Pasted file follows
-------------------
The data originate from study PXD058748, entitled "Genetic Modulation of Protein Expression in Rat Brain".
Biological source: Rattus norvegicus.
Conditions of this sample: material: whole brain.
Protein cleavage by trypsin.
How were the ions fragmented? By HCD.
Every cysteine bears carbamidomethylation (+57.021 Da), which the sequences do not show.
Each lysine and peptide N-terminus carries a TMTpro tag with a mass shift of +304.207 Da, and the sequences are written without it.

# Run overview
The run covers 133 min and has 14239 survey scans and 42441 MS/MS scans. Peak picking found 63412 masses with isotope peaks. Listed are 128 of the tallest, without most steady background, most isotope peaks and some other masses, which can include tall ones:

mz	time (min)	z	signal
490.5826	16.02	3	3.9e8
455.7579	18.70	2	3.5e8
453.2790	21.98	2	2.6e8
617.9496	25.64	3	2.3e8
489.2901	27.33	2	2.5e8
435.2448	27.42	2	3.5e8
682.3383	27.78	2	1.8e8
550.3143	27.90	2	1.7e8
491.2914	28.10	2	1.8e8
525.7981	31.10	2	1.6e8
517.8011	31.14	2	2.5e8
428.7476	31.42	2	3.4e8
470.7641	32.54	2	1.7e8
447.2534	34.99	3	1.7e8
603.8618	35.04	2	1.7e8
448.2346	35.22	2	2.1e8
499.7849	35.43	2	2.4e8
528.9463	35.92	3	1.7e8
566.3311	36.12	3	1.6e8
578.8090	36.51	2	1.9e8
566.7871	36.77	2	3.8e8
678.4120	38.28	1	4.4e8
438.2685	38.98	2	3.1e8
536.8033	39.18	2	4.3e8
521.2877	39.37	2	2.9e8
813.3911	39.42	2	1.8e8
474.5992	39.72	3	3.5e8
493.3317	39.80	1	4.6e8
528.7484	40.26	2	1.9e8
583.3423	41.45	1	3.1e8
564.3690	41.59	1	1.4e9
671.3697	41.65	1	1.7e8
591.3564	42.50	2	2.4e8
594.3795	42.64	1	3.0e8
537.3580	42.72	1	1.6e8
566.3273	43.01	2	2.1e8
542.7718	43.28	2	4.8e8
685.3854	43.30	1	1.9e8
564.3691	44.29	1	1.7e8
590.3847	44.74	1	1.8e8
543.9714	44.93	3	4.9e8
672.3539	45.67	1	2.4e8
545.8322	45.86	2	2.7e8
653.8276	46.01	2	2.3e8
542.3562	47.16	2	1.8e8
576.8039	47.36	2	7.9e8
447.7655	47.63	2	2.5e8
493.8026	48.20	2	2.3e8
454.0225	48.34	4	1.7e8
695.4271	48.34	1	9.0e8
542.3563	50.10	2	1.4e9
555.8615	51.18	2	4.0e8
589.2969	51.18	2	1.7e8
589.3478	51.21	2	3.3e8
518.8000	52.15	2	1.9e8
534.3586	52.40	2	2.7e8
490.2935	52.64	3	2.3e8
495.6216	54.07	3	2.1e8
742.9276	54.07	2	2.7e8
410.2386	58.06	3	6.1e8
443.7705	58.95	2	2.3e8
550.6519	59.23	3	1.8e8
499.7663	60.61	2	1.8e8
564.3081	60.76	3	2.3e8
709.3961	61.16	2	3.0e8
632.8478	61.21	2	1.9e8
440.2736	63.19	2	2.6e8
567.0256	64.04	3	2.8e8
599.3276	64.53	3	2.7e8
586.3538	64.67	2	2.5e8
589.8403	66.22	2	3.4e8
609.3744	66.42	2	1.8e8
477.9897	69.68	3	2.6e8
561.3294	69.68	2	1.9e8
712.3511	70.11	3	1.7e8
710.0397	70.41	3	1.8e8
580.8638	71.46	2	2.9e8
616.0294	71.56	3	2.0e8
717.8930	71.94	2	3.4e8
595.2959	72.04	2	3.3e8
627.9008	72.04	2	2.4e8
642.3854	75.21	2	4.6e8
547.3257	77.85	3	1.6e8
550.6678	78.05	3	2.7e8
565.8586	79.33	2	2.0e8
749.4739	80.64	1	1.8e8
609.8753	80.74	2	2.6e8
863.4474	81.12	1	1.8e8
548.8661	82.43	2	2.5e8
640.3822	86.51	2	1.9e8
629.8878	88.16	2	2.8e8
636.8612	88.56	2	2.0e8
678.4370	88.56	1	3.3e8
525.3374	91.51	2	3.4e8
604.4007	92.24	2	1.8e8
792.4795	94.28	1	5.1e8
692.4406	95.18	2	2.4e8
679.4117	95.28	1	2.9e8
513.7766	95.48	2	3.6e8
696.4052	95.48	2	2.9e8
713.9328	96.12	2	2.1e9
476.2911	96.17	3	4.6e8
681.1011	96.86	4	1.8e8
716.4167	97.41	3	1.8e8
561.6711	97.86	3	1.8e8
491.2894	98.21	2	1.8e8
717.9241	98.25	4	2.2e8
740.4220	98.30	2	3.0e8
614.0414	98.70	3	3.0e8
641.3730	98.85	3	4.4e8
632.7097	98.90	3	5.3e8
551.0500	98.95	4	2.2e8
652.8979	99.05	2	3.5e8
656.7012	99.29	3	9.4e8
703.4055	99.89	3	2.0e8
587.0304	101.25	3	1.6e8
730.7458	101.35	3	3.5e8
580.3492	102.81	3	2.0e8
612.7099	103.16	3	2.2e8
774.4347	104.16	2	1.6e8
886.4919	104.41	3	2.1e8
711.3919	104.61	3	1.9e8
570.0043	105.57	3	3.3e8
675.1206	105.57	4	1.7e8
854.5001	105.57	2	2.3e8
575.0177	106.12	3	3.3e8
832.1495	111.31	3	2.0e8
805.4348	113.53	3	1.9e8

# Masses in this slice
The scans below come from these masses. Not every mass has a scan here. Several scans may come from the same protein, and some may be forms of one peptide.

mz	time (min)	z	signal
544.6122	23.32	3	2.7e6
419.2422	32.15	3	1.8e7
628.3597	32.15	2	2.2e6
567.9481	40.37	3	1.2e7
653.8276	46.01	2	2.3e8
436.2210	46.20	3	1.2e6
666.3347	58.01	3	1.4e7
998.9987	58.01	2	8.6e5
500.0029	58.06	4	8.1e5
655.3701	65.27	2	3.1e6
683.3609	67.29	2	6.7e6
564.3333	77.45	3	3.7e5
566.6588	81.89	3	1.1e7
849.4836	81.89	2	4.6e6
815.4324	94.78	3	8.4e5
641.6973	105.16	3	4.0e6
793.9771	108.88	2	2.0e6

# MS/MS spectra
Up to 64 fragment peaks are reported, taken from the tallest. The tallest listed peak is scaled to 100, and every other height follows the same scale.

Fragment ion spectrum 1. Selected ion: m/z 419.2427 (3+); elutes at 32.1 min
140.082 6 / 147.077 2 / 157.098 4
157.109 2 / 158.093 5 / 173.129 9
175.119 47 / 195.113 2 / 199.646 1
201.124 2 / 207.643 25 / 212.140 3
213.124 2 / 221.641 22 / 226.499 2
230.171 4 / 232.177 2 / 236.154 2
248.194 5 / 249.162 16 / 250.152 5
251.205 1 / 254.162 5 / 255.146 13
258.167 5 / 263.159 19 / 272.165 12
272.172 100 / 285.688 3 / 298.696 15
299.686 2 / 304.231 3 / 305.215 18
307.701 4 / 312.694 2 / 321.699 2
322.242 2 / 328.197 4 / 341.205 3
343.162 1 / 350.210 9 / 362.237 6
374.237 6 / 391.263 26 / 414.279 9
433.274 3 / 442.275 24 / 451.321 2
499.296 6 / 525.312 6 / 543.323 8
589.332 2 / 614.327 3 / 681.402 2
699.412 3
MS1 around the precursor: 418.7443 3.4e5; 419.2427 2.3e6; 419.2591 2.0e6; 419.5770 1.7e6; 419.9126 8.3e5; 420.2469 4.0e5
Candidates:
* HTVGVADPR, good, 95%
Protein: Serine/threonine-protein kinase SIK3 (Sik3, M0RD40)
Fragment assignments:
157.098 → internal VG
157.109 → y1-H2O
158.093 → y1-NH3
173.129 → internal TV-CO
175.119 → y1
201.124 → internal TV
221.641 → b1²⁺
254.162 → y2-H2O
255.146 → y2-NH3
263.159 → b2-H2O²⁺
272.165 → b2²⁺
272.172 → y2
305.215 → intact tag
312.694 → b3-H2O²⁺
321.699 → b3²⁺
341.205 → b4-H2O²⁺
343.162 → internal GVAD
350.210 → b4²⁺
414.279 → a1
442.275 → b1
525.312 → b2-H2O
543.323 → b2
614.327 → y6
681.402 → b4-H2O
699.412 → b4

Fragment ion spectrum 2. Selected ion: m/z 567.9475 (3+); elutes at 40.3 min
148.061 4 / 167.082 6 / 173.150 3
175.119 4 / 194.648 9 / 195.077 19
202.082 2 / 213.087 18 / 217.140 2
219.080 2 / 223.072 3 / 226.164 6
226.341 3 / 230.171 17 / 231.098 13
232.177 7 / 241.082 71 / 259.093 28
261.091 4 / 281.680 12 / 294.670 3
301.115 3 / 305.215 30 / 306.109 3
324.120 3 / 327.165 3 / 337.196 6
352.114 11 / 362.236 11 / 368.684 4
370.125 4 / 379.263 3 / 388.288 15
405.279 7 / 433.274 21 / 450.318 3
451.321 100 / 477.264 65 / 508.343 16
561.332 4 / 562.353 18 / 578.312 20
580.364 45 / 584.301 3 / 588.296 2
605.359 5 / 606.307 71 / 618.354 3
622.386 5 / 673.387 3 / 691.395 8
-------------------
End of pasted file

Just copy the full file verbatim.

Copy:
The data originate from study PXD058748, entitled "Genetic Modulation of Protein Expression in Rat Brain".
Biological source: Rattus norvegicus.
Conditions of this sample: material: whole brain.
Protein cleavage by trypsin.
How were the ions fragmented? By HCD.
Every cysteine bears carbamidomethylation (+57.021 Da), which the sequences do not show.
Each lysine and peptide N-terminus carries a TMTpro tag with a mass shift of +304.207 Da, and the sequences are written without it.

# Run overview
The run covers 133 min and has 14239 survey scans and 42441 MS/MS scans. Peak picking found 63412 masses with isotope peaks. Listed are 128 of the tallest, without most steady background, most isotope peaks and some other masses, which can include tall ones:

mz	time (min)	z	signal
490.5826	16.02	3	3.9e8
455.7579	18.70	2	3.5e8
453.2790	21.98	2	2.6e8
617.9496	25.64	3	2.3e8
489.2901	27.33	2	2.5e8
435.2448	27.42	2	3.5e8
682.3383	27.78	2	1.8e8
550.3143	27.90	2	1.7e8
491.2914	28.10	2	1.8e8
525.7981	31.10	2	1.6e8
517.8011	31.14	2	2.5e8
428.7476	31.42	2	3.4e8
470.7641	32.54	2	1.7e8
447.2534	34.99	3	1.7e8
603.8618	35.04	2	1.7e8
448.2346	35.22	2	2.1e8
499.7849	35.43	2	2.4e8
528.9463	35.92	3	1.7e8
566.3311	36.12	3	1.6e8
578.8090	36.51	2	1.9e8
566.7871	36.77	2	3.8e8
678.4120	38.28	1	4.4e8
438.2685	38.98	2	3.1e8
536.8033	39.18	2	4.3e8
521.2877	39.37	2	2.9e8
813.3911	39.42	2	1.8e8
474.5992	39.72	3	3.5e8
493.3317	39.80	1	4.6e8
528.7484	40.26	2	1.9e8
583.3423	41.45	1	3.1e8
564.3690	41.59	1	1.4e9
671.3697	41.65	1	1.7e8
591.3564	42.50	2	2.4e8
594.3795	42.64	1	3.0e8
537.3580	42.72	1	1.6e8
566.3273	43.01	2	2.1e8
542.7718	43.28	2	4.8e8
685.3854	43.30	1	1.9e8
564.3691	44.29	1	1.7e8
590.3847	44.74	1	1.8e8
543.9714	44.93	3	4.9e8
672.3539	45.67	1	2.4e8
545.8322	45.86	2	2.7e8
653.8276	46.01	2	2.3e8
542.3562	47.16	2	1.8e8
576.8039	47.36	2	7.9e8
447.7655	47.63	2	2.5e8
493.8026	48.20	2	2.3e8
454.0225	48.34	4	1.7e8
695.4271	48.34	1	9.0e8
542.3563	50.10	2	1.4e9
555.8615	51.18	2	4.0e8
589.2969	51.18	2	1.7e8
589.3478	51.21	2	3.3e8
518.8000	52.15	2	1.9e8
534.3586	52.40	2	2.7e8
490.2935	52.64	3	2.3e8
495.6216	54.07	3	2.1e8
742.9276	54.07	2	2.7e8
410.2386	58.06	3	6.1e8
443.7705	58.95	2	2.3e8
550.6519	59.23	3	1.8e8
499.7663	60.61	2	1.8e8
564.3081	60.76	3	2.3e8
709.3961	61.16	2	3.0e8
632.8478	61.21	2	1.9e8
440.2736	63.19	2	2.6e8
567.0256	64.04	3	2.8e8
599.3276	64.53	3	2.7e8
586.3538	64.67	2	2.5e8
589.8403	66.22	2	3.4e8
609.3744	66.42	2	1.8e8
477.9897	69.68	3	2.6e8
561.3294	69.68	2	1.9e8
712.3511	70.11	3	1.7e8
710.0397	70.41	3	1.8e8
580.8638	71.46	2	2.9e8
616.0294	71.56	3	2.0e8
717.8930	71.94	2	3.4e8
595.2959	72.04	2	3.3e8
627.9008	72.04	2	2.4e8
642.3854	75.21	2	4.6e8
547.3257	77.85	3	1.6e8
550.6678	78.05	3	2.7e8
565.8586	79.33	2	2.0e8
749.4739	80.64	1	1.8e8
609.8753	80.74	2	2.6e8
863.4474	81.12	1	1.8e8
548.8661	82.43	2	2.5e8
640.3822	86.51	2	1.9e8
629.8878	88.16	2	2.8e8
636.8612	88.56	2	2.0e8
678.4370	88.56	1	3.3e8
525.3374	91.51	2	3.4e8
604.4007	92.24	2	1.8e8
792.4795	94.28	1	5.1e8
692.4406	95.18	2	2.4e8
679.4117	95.28	1	2.9e8
513.7766	95.48	2	3.6e8
696.4052	95.48	2	2.9e8
713.9328	96.12	2	2.1e9
476.2911	96.17	3	4.6e8
681.1011	96.86	4	1.8e8
716.4167	97.41	3	1.8e8
561.6711	97.86	3	1.8e8
491.2894	98.21	2	1.8e8
717.9241	98.25	4	2.2e8
740.4220	98.30	2	3.0e8
614.0414	98.70	3	3.0e8
641.3730	98.85	3	4.4e8
632.7097	98.90	3	5.3e8
551.0500	98.95	4	2.2e8
652.8979	99.05	2	3.5e8
656.7012	99.29	3	9.4e8
703.4055	99.89	3	2.0e8
587.0304	101.25	3	1.6e8
730.7458	101.35	3	3.5e8
580.3492	102.81	3	2.0e8
612.7099	103.16	3	2.2e8
774.4347	104.16	2	1.6e8
886.4919	104.41	3	2.1e8
711.3919	104.61	3	1.9e8
570.0043	105.57	3	3.3e8
675.1206	105.57	4	1.7e8
854.5001	105.57	2	2.3e8
575.0177	106.12	3	3.3e8
832.1495	111.31	3	2.0e8
805.4348	113.53	3	1.9e8

# Masses in this slice
The scans below come from these masses. Not every mass has a scan here. Several scans may come from the same protein, and some may be forms of one peptide.

mz	time (min)	z	signal
544.6122	23.32	3	2.7e6
419.2422	32.15	3	1.8e7
628.3597	32.15	2	2.2e6
567.9481	40.37	3	1.2e7
653.8276	46.01	2	2.3e8
436.2210	46.20	3	1.2e6
666.3347	58.01	3	1.4e7
998.9987	58.01	2	8.6e5
500.0029	58.06	4	8.1e5
655.3701	65.27	2	3.1e6
683.3609	67.29	2	6.7e6
564.3333	77.45	3	3.7e5
566.6588	81.89	3	1.1e7
849.4836	81.89	2	4.6e6
815.4324	94.78	3	8.4e5
641.6973	105.16	3	4.0e6
793.9771	108.88	2	2.0e6

# MS/MS spectra
Up to 64 fragment peaks are reported, taken from the tallest. The tallest listed peak is scaled to 100, and every other height follows the same scale.

Fragment ion spectrum 1. Selected ion: m/z 419.2427 (3+); elutes at 32.1 min
140.082 6 / 147.077 2 / 157.098 4
157.109 2 / 158.093 5 / 173.129 9
175.119 47 / 195.113 2 / 199.646 1
201.124 2 / 207.643 25 / 212.140 3
213.124 2 / 221.641 22 / 226.499 2
230.171 4 / 232.177 2 / 236.154 2
248.194 5 / 249.162 16 / 250.152 5
251.205 1 / 254.162 5 / 255.146 13
258.167 5 / 263.159 19 / 272.165 12
272.172 100 / 285.688 3 / 298.696 15
299.686 2 / 304.231 3 / 305.215 18
307.701 4 / 312.694 2 / 321.699 2
322.242 2 / 328.197 4 / 341.205 3
343.162 1 / 350.210 9 / 362.237 6
374.237 6 / 391.263 26 / 414.279 9
433.274 3 / 442.275 24 / 451.321 2
499.296 6 / 525.312 6 / 543.323 8
589.332 2 / 614.327 3 / 681.402 2
699.412 3
MS1 around the precursor: 418.7443 3.4e5; 419.2427 2.3e6; 419.2591 2.0e6; 419.5770 1.7e6; 419.9126 8.3e5; 420.2469 4.0e5
Candidates:
* HTVGVADPR, good, 95%
Protein: Serine/threonine-protein kinase SIK3 (Sik3, M0RD40)
Fragment assignments:
157.098 → internal VG
157.109 → y1-H2O
158.093 → y1-NH3
173.129 → internal TV-CO
175.119 → y1
201.124 → internal TV
221.641 → b1²⁺
254.162 → y2-H2O
255.146 → y2-NH3
263.159 → b2-H2O²⁺
272.165 → b2²⁺
272.172 → y2
305.215 → intact tag
312.694 → b3-H2O²⁺
321.699 → b3²⁺
341.205 → b4-H2O²⁺
343.162 → internal GVAD
350.210 → b4²⁺
414.279 → a1
442.275 → b1
525.312 → b2-H2O
543.323 → b2
614.327 → y6
681.402 → b4-H2O
699.412 → b4

Fragment ion spectrum 2. Selected ion: m/z 567.9475 (3+); elutes at 40.3 min
148.061 4 / 167.082 6 / 173.150 3
175.119 4 / 194.648 9 / 195.077 19
202.082 2 / 213.087 18 / 217.140 2
219.080 2 / 223.072 3 / 226.164 6
226.341 3 / 230.171 17 / 231.098 13
232.177 7 / 241.082 71 / 259.093 28
261.091 4 / 281.680 12 / 294.670 3
301.115 3 / 305.215 30 / 306.109 3
324.120 3 / 327.165 3 / 337.196 6
352.114 11 / 362.236 11 / 368.684 4
370.125 4 / 379.263 3 / 388.288 15
405.279 7 / 433.274 21 / 450.318 3
451.321 100 / 477.264 65 / 508.343 16
561.332 4 / 562.353 18 / 578.312 20
580.364 45 / 584.301 3 / 588.296 2
605.359 5 / 606.307 71 / 618.354 3
622.386 5 / 673.387 3 / 691.395 8